'Border wall' gaffe played down by Leo
Brexit will be good for Ireland, claims president
Donald Trump had to be reminded that Ireland does not want a hard Border after he compared the situation here with Mexico.
But the badly briefed president was keen to lavish praise on Taoiseach Leo Varadkar and Ireland.
He denied his two-day visit was purely a PR exercise for his golf resort in Doonbeg, saying he was "honoured" to be in Ireland, and said relations between the two countries are "as good as it's ever been, maybe better".
The president, who is notoriously sensitive to criticism, denied any knowledge of comments made by Michael D Higgins about his climate change policies.
He said Mr Varadkar was doing "a great job".
"We have millions of Irish, and I think I know most of them, because they are my friends," Mr Trump said.
While the US and Irish delegations disagreed profusely on the issue of Brexit, sources who attended the private meeting in Shannon Airport said the atmosphere was "genuinely warm".
Treasury Secretary Steven Mnuchin did raise concerns about Ireland's trade surplus with the US.
But publicly, Mr Trump appeared to change his usual stance on Ireland's 12.5pc corporation tax, saying the Government "should try keeping it low".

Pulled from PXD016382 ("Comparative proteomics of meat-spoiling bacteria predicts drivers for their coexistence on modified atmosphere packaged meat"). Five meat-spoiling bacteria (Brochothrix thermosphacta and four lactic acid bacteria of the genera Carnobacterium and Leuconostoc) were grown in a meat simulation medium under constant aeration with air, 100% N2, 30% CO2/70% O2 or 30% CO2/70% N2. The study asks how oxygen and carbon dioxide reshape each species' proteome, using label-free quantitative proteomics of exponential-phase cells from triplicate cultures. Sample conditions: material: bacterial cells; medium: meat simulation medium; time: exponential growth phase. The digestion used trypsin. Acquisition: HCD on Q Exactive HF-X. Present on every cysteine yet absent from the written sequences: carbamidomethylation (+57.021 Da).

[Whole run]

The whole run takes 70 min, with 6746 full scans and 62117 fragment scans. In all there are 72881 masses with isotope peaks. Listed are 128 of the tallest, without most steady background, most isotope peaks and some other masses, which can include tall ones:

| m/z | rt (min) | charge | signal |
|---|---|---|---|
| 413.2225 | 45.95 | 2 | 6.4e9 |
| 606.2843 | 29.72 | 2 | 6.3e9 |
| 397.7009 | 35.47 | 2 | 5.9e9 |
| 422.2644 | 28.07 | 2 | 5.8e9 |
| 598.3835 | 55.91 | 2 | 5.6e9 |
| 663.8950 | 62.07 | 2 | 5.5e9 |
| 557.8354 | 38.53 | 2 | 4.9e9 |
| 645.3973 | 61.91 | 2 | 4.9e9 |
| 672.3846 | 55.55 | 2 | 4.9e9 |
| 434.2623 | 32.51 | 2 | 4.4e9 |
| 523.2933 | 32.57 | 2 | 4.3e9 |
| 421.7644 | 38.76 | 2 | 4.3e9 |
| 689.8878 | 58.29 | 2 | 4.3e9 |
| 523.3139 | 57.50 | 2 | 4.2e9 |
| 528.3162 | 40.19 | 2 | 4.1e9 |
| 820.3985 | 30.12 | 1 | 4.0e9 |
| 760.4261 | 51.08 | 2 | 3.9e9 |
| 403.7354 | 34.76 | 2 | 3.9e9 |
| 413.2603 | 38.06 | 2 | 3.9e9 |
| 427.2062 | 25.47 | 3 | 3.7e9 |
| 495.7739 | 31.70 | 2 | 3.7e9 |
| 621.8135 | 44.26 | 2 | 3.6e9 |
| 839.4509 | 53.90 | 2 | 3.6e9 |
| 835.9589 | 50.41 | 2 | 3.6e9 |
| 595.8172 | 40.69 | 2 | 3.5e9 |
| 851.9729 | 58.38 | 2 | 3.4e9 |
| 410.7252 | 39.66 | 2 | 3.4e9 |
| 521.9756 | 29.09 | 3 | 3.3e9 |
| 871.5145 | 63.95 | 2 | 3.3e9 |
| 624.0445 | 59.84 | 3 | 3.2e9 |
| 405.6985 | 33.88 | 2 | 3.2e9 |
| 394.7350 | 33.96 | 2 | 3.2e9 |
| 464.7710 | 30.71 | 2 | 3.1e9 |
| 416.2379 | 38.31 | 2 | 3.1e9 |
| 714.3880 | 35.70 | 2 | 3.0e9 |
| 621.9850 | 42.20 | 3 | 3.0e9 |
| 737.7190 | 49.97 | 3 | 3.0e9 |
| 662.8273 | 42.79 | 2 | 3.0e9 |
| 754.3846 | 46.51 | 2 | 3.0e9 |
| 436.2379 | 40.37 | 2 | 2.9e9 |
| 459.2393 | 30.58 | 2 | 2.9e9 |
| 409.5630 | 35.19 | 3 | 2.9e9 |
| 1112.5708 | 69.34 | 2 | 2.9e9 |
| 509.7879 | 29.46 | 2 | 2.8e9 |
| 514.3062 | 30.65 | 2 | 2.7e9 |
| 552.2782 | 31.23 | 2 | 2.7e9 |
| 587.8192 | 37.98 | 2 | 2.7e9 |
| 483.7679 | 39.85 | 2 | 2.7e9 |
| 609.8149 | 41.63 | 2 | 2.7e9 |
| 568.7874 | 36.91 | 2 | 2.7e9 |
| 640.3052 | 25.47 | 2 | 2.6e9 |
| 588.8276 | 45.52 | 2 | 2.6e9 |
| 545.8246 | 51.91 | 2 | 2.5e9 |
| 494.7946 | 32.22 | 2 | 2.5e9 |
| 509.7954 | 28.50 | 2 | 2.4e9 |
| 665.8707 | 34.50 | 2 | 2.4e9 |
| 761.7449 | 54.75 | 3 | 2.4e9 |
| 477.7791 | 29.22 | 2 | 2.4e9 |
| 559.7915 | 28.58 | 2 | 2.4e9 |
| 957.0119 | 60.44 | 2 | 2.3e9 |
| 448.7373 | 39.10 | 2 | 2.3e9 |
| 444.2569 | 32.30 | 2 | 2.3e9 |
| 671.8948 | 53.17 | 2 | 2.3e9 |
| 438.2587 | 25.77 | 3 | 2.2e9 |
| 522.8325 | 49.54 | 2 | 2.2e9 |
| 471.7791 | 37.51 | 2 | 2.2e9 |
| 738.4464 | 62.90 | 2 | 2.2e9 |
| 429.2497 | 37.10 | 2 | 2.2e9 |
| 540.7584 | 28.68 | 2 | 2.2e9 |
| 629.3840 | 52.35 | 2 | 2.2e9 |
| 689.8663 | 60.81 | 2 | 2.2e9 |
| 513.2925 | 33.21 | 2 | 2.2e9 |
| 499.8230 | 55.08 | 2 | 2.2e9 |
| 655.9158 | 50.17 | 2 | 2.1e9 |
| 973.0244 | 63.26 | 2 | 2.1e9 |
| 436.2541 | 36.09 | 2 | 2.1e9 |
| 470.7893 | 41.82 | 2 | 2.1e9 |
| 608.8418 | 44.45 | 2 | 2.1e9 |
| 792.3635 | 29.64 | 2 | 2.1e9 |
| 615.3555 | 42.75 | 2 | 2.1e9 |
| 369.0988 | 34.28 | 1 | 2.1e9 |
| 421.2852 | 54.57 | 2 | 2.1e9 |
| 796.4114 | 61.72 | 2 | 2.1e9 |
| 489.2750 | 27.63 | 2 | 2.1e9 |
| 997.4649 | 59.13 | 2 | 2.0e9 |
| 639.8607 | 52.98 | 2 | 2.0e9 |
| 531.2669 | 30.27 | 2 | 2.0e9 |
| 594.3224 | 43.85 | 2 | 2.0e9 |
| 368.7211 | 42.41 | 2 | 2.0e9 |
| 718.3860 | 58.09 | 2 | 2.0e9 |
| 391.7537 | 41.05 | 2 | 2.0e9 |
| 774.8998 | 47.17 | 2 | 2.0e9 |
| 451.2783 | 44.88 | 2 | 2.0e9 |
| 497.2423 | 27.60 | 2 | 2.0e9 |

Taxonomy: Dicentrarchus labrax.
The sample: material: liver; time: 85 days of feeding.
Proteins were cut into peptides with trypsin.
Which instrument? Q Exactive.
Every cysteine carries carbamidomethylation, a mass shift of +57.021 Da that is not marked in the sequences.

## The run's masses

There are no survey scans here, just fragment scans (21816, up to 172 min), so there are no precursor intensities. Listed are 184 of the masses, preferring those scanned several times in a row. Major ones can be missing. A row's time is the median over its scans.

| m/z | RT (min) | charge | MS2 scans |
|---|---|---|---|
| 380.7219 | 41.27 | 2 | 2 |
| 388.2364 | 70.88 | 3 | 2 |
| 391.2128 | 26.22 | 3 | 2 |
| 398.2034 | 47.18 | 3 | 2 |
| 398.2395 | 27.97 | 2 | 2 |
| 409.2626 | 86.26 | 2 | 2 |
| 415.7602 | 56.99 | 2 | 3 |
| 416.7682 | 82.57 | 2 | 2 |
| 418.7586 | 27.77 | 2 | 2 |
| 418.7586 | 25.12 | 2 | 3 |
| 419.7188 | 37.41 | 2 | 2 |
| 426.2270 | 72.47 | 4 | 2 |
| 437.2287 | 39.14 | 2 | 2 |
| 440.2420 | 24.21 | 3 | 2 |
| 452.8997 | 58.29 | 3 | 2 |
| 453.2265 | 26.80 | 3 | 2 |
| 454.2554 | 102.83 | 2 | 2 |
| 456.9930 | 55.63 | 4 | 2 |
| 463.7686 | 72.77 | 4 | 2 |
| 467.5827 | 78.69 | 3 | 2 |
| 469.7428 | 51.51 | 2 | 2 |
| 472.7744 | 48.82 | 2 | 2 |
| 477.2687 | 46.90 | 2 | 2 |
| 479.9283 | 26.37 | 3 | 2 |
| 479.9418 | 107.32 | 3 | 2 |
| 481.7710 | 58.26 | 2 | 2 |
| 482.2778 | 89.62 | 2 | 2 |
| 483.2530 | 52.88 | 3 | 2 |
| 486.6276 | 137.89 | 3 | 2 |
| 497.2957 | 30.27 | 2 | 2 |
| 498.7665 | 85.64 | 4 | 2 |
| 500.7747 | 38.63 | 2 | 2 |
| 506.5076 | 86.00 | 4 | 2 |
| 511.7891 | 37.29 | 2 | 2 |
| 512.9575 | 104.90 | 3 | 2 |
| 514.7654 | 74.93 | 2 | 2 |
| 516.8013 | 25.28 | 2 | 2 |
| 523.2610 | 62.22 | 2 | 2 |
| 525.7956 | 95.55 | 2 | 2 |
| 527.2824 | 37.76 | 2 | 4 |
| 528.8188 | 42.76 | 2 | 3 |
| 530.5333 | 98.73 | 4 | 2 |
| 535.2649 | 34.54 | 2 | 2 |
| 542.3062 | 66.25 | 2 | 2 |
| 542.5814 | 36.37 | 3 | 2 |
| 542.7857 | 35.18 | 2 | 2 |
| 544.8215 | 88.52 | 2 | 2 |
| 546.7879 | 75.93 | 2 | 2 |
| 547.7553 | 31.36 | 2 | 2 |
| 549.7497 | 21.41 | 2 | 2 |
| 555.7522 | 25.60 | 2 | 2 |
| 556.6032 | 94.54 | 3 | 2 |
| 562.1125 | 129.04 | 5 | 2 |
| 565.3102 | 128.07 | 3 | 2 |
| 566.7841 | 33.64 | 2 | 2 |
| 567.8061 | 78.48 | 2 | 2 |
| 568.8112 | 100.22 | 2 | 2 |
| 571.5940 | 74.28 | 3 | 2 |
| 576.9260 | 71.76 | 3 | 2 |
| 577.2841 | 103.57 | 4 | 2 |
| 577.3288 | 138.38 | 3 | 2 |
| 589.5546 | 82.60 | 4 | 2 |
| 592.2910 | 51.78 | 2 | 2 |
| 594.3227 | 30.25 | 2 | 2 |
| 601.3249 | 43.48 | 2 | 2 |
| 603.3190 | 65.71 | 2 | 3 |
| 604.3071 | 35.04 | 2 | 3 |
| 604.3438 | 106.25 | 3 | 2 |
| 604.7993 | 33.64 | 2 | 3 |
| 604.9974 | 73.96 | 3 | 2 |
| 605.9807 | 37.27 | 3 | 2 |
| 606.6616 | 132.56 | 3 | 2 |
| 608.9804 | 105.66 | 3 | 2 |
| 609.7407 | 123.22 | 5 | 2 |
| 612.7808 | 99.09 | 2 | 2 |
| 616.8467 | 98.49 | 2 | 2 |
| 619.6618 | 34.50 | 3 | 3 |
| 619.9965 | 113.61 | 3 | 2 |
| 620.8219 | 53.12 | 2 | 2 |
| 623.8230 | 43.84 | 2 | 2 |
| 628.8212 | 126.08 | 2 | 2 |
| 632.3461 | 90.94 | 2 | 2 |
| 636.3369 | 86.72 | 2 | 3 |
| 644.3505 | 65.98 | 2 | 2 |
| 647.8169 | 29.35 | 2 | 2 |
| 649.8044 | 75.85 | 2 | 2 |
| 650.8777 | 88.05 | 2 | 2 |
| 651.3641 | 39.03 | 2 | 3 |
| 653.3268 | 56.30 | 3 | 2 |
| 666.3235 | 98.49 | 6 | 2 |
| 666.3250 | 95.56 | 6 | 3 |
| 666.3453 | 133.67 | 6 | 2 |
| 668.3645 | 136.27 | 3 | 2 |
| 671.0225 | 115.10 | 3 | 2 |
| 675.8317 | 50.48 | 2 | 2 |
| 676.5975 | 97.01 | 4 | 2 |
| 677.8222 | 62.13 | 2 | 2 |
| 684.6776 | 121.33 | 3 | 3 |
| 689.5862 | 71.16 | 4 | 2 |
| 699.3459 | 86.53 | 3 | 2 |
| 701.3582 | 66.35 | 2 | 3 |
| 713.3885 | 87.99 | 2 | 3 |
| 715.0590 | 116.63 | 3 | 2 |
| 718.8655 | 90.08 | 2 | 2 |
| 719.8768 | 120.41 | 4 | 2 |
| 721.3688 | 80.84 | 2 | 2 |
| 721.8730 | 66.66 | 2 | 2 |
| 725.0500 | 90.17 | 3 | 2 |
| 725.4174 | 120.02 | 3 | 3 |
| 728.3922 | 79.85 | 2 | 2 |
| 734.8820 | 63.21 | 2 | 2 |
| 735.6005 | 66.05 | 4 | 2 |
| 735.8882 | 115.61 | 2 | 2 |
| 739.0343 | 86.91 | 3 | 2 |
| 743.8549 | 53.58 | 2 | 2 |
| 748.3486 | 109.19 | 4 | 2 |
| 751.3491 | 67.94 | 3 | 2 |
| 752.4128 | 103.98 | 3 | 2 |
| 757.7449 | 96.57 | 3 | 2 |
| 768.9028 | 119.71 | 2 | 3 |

Mr Varadkar stressed to his guests that the economic ties between the two countries are a "mutually beneficial and two-way exchange".
He pointed out that Ireland is in the top 10 when it comes to investors in the US.
On a positive note, significant progress was made in the Government's long-running campaign to win access to E3 visas for Irish citizens.
The two-year renewable visa is currently only available to Australian citizens, but Mr Trump said: "I want to do it for the people of Ireland."
A single Republican senator previously blocked the move. However, the president committed to getting him across the line, telling reporters that Tom Cotton is "a great person". "He doesn't mean to do any harm, that I can tell you. He loves Ireland, actually," he said.
On Brexit, Mr Trump appeared confused as to why the Government is opposed to the UK leaving the EU.
"I think it'll all work out very well for you, with your wall, your border. We have a border situation in the United States, and you have one over here," Mr Trump said at a photocall.
Mr Varadkar interrupted brefly to remind him: "The thing we want to avoid, of course, is a Border, or a wall."
Asked by the Irish Independent if he understood that Brexit would be bad for Ireland, Mr Trump said it could actually be "very, very good".
"Hopefully that will work out. I think it will work out. There's a lot of good minds thinking about how to do it. It's going to be just fine," he said.
After the president departed, Mr Varadkar told reporters: "There are nearly 200 countries in the world. I don't think it's possible for him to have an in-depth and detailed understanding of all the issues in every single country."
The Taoiseach said Mr Trump had heard from a lot of politicians in the UK who are in favour of Brexit and heard "a certain story". He added: "I used the opportunity to point out the issues from Ireland that arise from Brexit."